Many teams are unable to find success with the long game against the Wind Chill, but the Shred aren’t like many teams. Minnesota will have to stay staunch in their pressure and prevent cutters from getting open downfield to minimize big gains and momentum-shifting points.
To do so, and to advance, the Chill will have to utilize their entire roster without holding back.
“We are absolutely sparing no expense at this point in the season,” said Klane. “It’s a one-game-at-a-time, win-or-go-home season now.”
Wind Chill captain Colin Berry agrees: “At this stage, we need to put everything into every game. Seasons are on the line and that should bring the best out of everyone. If you hold anything back, you’re probably going home.”
Minnesota has spent the last 16 weeks refining their roster and solidifying their strategy, ready to put it to the test against one of the best teams in the league.
Hosting Championship Weekend
Ben Feldman and the rest of the Wind Chill organization were already excited as-is to just bring the league’s Championship event to Minnesota. This is the first time it will be held in the state, and it is indicative of the hard work the team has put in to bringing awareness to the sport, growing the local fanbase, and managing a partnership with venues and teams in the area, especially the Minnesota Vikings.
Playing this weekend means so much more this year to the Chill, doing so in front of largely a friendly home crowd. Of course, there will be plenty of out-of-towners visiting to cheer on their own teams competing, taking away the familiar home-field advantage that Sea Foam Stadium brings. Even so, the Wind Chill are ready.
“The atmosphere will hype us up in a big way,” said Berry. “We love playing in front of our home fans, and it means a lot to be able to play at such a big event in Minnesota.”
“It feels nice, but now the real work begins,” said Feldman. “We will gladly wear the underdog hat. Our fans, players, and coaches are eager to make a splash at Championship Weekend.”
More often than not, the host team does not also find themselves competing in Championship Weekend. It has happened in the past, as recent as when the Madison Radicals did so in 2018. Otherwise, four teams will visit a neutral site and play the best, most rigorous and competitive ultimate they’ll play all season. For the Wind Chill, they will neither be at a truly familiar home field nor a neutral site. While their home stadium is in St. Paul, the AUDL and Wind Chill selected TCO Stadium in Eagan to accommodate a larger crowd for this weekend. The Chill have played here once before, but otherwise are unfamiliar with the turf.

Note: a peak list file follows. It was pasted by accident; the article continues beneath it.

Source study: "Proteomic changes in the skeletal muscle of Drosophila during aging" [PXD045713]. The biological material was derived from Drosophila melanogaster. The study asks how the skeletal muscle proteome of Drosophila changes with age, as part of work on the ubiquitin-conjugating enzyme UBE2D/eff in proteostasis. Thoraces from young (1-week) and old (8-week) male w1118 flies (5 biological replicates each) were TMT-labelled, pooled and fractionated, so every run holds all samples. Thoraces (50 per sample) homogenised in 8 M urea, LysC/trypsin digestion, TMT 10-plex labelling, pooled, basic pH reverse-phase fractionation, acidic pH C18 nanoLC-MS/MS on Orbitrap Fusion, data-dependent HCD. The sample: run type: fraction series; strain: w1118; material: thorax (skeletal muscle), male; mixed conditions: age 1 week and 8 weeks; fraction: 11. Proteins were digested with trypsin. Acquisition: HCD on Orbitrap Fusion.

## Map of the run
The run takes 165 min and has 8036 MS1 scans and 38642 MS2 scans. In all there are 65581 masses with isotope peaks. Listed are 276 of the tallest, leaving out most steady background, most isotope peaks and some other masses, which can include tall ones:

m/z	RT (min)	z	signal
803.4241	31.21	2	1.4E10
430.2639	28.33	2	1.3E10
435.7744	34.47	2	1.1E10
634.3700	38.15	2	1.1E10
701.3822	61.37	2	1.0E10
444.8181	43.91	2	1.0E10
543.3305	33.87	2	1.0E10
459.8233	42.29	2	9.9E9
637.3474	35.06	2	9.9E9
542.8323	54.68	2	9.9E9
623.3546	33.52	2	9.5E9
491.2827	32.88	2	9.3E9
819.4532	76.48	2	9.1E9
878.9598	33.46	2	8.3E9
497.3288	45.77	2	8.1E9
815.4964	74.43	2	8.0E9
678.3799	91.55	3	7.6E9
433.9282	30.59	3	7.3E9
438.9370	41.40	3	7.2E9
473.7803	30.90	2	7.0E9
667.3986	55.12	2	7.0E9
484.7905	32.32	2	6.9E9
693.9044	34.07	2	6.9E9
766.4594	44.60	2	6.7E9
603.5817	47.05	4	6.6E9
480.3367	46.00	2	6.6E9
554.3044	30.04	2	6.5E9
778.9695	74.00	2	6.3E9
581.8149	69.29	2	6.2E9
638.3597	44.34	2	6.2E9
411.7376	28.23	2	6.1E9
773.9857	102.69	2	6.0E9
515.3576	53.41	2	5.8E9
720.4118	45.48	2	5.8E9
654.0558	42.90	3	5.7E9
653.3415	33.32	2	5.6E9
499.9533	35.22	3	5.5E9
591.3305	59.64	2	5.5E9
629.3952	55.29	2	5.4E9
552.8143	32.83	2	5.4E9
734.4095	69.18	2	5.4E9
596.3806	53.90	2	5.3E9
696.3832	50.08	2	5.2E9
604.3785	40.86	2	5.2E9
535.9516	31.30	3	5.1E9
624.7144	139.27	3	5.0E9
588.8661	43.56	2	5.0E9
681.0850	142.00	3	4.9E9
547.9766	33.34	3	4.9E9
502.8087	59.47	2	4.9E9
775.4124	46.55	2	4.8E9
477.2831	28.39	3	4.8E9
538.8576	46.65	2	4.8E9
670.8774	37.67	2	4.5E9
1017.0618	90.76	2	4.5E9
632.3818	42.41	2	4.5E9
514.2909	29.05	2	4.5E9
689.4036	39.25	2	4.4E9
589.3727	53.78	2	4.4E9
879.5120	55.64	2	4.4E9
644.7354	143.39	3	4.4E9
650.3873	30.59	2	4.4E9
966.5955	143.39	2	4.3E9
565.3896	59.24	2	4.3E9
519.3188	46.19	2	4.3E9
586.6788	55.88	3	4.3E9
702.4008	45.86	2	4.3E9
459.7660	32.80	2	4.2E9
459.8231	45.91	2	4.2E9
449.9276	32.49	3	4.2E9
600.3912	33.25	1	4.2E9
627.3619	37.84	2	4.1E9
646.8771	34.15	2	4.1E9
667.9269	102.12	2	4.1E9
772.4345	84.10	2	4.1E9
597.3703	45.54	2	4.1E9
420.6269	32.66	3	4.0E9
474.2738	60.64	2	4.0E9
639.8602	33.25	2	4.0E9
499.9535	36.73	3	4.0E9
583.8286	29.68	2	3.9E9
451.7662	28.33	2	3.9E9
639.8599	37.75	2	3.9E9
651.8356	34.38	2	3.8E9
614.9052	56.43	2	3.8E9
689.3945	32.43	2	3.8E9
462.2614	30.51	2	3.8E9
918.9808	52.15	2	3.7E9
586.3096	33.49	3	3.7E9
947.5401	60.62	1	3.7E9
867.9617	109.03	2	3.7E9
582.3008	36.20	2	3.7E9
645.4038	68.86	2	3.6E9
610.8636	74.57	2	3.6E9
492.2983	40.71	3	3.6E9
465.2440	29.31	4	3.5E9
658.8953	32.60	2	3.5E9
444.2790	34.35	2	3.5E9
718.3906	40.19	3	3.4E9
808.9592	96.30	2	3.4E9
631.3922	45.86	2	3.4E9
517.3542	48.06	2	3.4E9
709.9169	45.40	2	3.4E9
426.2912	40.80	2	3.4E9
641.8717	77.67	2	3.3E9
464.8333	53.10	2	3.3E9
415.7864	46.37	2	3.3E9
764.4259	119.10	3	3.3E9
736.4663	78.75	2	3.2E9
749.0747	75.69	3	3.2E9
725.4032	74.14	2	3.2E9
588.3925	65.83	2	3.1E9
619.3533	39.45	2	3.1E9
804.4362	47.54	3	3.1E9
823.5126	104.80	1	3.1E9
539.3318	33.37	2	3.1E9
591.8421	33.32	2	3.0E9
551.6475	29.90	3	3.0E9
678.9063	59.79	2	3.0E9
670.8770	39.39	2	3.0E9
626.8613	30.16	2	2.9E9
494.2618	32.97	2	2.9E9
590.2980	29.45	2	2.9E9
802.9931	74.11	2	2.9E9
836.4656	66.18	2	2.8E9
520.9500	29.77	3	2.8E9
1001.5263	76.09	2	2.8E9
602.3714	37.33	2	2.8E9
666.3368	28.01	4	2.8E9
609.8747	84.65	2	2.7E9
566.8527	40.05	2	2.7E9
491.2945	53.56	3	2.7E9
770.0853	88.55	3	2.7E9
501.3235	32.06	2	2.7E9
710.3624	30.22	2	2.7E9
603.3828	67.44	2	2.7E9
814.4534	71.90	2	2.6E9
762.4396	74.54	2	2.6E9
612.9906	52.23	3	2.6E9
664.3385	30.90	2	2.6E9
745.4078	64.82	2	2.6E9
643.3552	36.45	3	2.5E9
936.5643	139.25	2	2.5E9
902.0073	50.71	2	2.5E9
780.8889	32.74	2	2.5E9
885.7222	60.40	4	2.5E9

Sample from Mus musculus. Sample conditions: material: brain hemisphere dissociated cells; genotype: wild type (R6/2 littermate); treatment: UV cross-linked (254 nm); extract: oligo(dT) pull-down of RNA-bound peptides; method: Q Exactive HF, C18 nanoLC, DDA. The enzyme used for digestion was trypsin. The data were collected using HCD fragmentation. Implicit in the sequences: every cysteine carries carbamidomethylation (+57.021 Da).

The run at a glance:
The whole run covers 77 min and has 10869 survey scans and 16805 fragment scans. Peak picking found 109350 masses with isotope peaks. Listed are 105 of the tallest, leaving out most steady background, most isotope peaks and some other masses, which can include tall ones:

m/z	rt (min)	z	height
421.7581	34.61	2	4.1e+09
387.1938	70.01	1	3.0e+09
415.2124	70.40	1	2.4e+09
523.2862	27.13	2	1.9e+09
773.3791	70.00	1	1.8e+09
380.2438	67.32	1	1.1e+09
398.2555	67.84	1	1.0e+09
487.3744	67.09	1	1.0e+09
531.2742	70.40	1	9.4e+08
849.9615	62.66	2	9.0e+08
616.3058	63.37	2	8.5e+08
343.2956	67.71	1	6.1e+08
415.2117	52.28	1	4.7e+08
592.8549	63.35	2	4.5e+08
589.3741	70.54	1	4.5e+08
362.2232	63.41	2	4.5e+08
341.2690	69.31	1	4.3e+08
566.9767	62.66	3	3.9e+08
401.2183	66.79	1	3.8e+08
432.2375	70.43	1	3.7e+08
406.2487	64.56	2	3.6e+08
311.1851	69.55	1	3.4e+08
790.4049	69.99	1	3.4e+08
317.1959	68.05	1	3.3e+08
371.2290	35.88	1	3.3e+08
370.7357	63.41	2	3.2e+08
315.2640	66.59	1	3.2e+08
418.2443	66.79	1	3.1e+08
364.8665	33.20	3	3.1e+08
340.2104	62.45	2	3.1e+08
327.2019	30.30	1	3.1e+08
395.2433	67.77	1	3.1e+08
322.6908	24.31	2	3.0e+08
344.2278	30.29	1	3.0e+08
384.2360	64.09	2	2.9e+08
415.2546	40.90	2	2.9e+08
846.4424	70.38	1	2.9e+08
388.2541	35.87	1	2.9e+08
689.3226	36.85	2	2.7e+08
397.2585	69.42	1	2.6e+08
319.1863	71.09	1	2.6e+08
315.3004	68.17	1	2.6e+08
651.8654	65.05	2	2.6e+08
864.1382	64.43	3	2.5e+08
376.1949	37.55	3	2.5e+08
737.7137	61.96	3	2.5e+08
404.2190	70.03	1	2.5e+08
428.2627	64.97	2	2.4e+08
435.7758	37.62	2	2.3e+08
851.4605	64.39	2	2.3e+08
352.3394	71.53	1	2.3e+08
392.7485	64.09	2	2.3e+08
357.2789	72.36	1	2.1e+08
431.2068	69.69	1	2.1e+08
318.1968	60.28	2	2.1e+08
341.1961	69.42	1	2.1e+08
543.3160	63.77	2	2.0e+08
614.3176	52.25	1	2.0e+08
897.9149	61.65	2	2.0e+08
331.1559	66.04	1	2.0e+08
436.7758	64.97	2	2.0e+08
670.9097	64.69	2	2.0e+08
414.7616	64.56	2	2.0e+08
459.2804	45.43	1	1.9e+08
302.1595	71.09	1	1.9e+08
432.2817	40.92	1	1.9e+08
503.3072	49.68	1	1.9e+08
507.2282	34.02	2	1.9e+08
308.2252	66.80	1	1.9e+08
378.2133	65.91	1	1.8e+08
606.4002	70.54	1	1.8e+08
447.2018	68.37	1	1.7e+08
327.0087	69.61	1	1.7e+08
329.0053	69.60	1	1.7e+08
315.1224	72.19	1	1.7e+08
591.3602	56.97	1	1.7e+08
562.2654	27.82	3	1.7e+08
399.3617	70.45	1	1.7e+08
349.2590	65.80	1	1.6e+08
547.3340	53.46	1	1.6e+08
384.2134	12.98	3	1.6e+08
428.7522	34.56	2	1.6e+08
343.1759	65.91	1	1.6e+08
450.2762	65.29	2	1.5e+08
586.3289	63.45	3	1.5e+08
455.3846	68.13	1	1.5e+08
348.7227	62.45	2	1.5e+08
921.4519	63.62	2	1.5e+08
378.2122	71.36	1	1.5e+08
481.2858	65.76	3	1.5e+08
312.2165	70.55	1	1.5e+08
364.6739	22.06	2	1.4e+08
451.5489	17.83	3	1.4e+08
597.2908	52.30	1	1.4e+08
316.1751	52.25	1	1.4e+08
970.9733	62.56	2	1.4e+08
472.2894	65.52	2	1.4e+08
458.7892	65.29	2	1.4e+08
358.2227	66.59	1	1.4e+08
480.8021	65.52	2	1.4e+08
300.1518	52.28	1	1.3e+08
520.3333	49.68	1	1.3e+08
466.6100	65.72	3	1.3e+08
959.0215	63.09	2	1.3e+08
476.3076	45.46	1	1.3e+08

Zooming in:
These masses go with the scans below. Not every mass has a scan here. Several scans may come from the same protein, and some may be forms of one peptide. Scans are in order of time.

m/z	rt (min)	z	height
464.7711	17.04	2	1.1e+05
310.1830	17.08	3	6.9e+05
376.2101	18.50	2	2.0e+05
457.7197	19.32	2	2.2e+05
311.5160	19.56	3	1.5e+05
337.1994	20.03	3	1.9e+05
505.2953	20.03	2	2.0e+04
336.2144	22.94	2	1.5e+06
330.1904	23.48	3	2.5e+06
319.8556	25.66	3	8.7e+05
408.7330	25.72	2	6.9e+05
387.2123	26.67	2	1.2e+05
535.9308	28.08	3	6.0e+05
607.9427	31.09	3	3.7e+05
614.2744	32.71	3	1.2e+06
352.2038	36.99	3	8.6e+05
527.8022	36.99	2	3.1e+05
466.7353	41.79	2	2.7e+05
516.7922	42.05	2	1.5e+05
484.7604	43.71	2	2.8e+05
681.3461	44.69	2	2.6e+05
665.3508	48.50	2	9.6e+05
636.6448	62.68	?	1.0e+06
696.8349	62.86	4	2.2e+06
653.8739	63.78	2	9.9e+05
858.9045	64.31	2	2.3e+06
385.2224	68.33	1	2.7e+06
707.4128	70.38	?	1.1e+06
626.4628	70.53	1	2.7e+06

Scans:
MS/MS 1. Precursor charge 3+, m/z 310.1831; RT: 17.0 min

“We’ve only played one game there in the past, and that happened to be some of the worst weather conditions I’ve ever played in,” said Klane. “We will have a throw around on Monday and then a practice on Thursday/Friday there so I guess we’re in a similar boat as the rest of the teams. I think it’ll feel like a regular Wind Chill home game as far as the crowd goes but the environment will definitely be different. No Surly beer garden right next to the field, and the crowd being more spread out in the stands will be a change from the norm. Overall, I’m preparing for it to feel like a neutral site game, especially with us being the underdogs.”
Championship Weekend Is Here
Nearly 16 weeks ago, the Minnesota Wind Chill kicked off their 10th AUDL season with one goal in mind: to compete at Championship Weekend in front of their home crowd at the end of August. And now, in a few days, they’ll do just that.
It has taken 10 years, 81 regular season wins, 53 regular season losses and seven postseason games to get here. The Wind Chill have been busy studying film, resting up, building chemistry, and refining their sets in order to gain even the slightest edge among the toughest teams in the AUDL. But they, too, are among the top and have earned their rightful place in the final four. Yes, they have to face the Shred, but the Shred have to face the Wind Chill, too.
“[The team is] excited,” said Brandt. “It’s the first time (almost) all of us have been here. We’re proud of our season so far. But at the same time, in February, this is where we expected to be. And we didn’t come this far just to lose. We’re just getting started.”
When everything is clicking, this Wind Chill team looks tough, and they have proven it week after week. They’ll have at least one more chance to prove it this season, and of course we hope they get a second and final chance on Saturday.
Fill the stands at TCO Stadium this Friday night with Wind Chill fans. Bring your signs, your noisemakers, your flags, your rally towels, and all the Wind Chill gear you have. Come early, cheer loud, and experience the Wind Chill like never before. Tickets for Championship Weekend are on sale now. With live music, food vendors, games, and extra events such as a Youth Clinic and 3 Off the Tee, Championship Weekend is expected to be huge this year!
Let’s Get Chilly!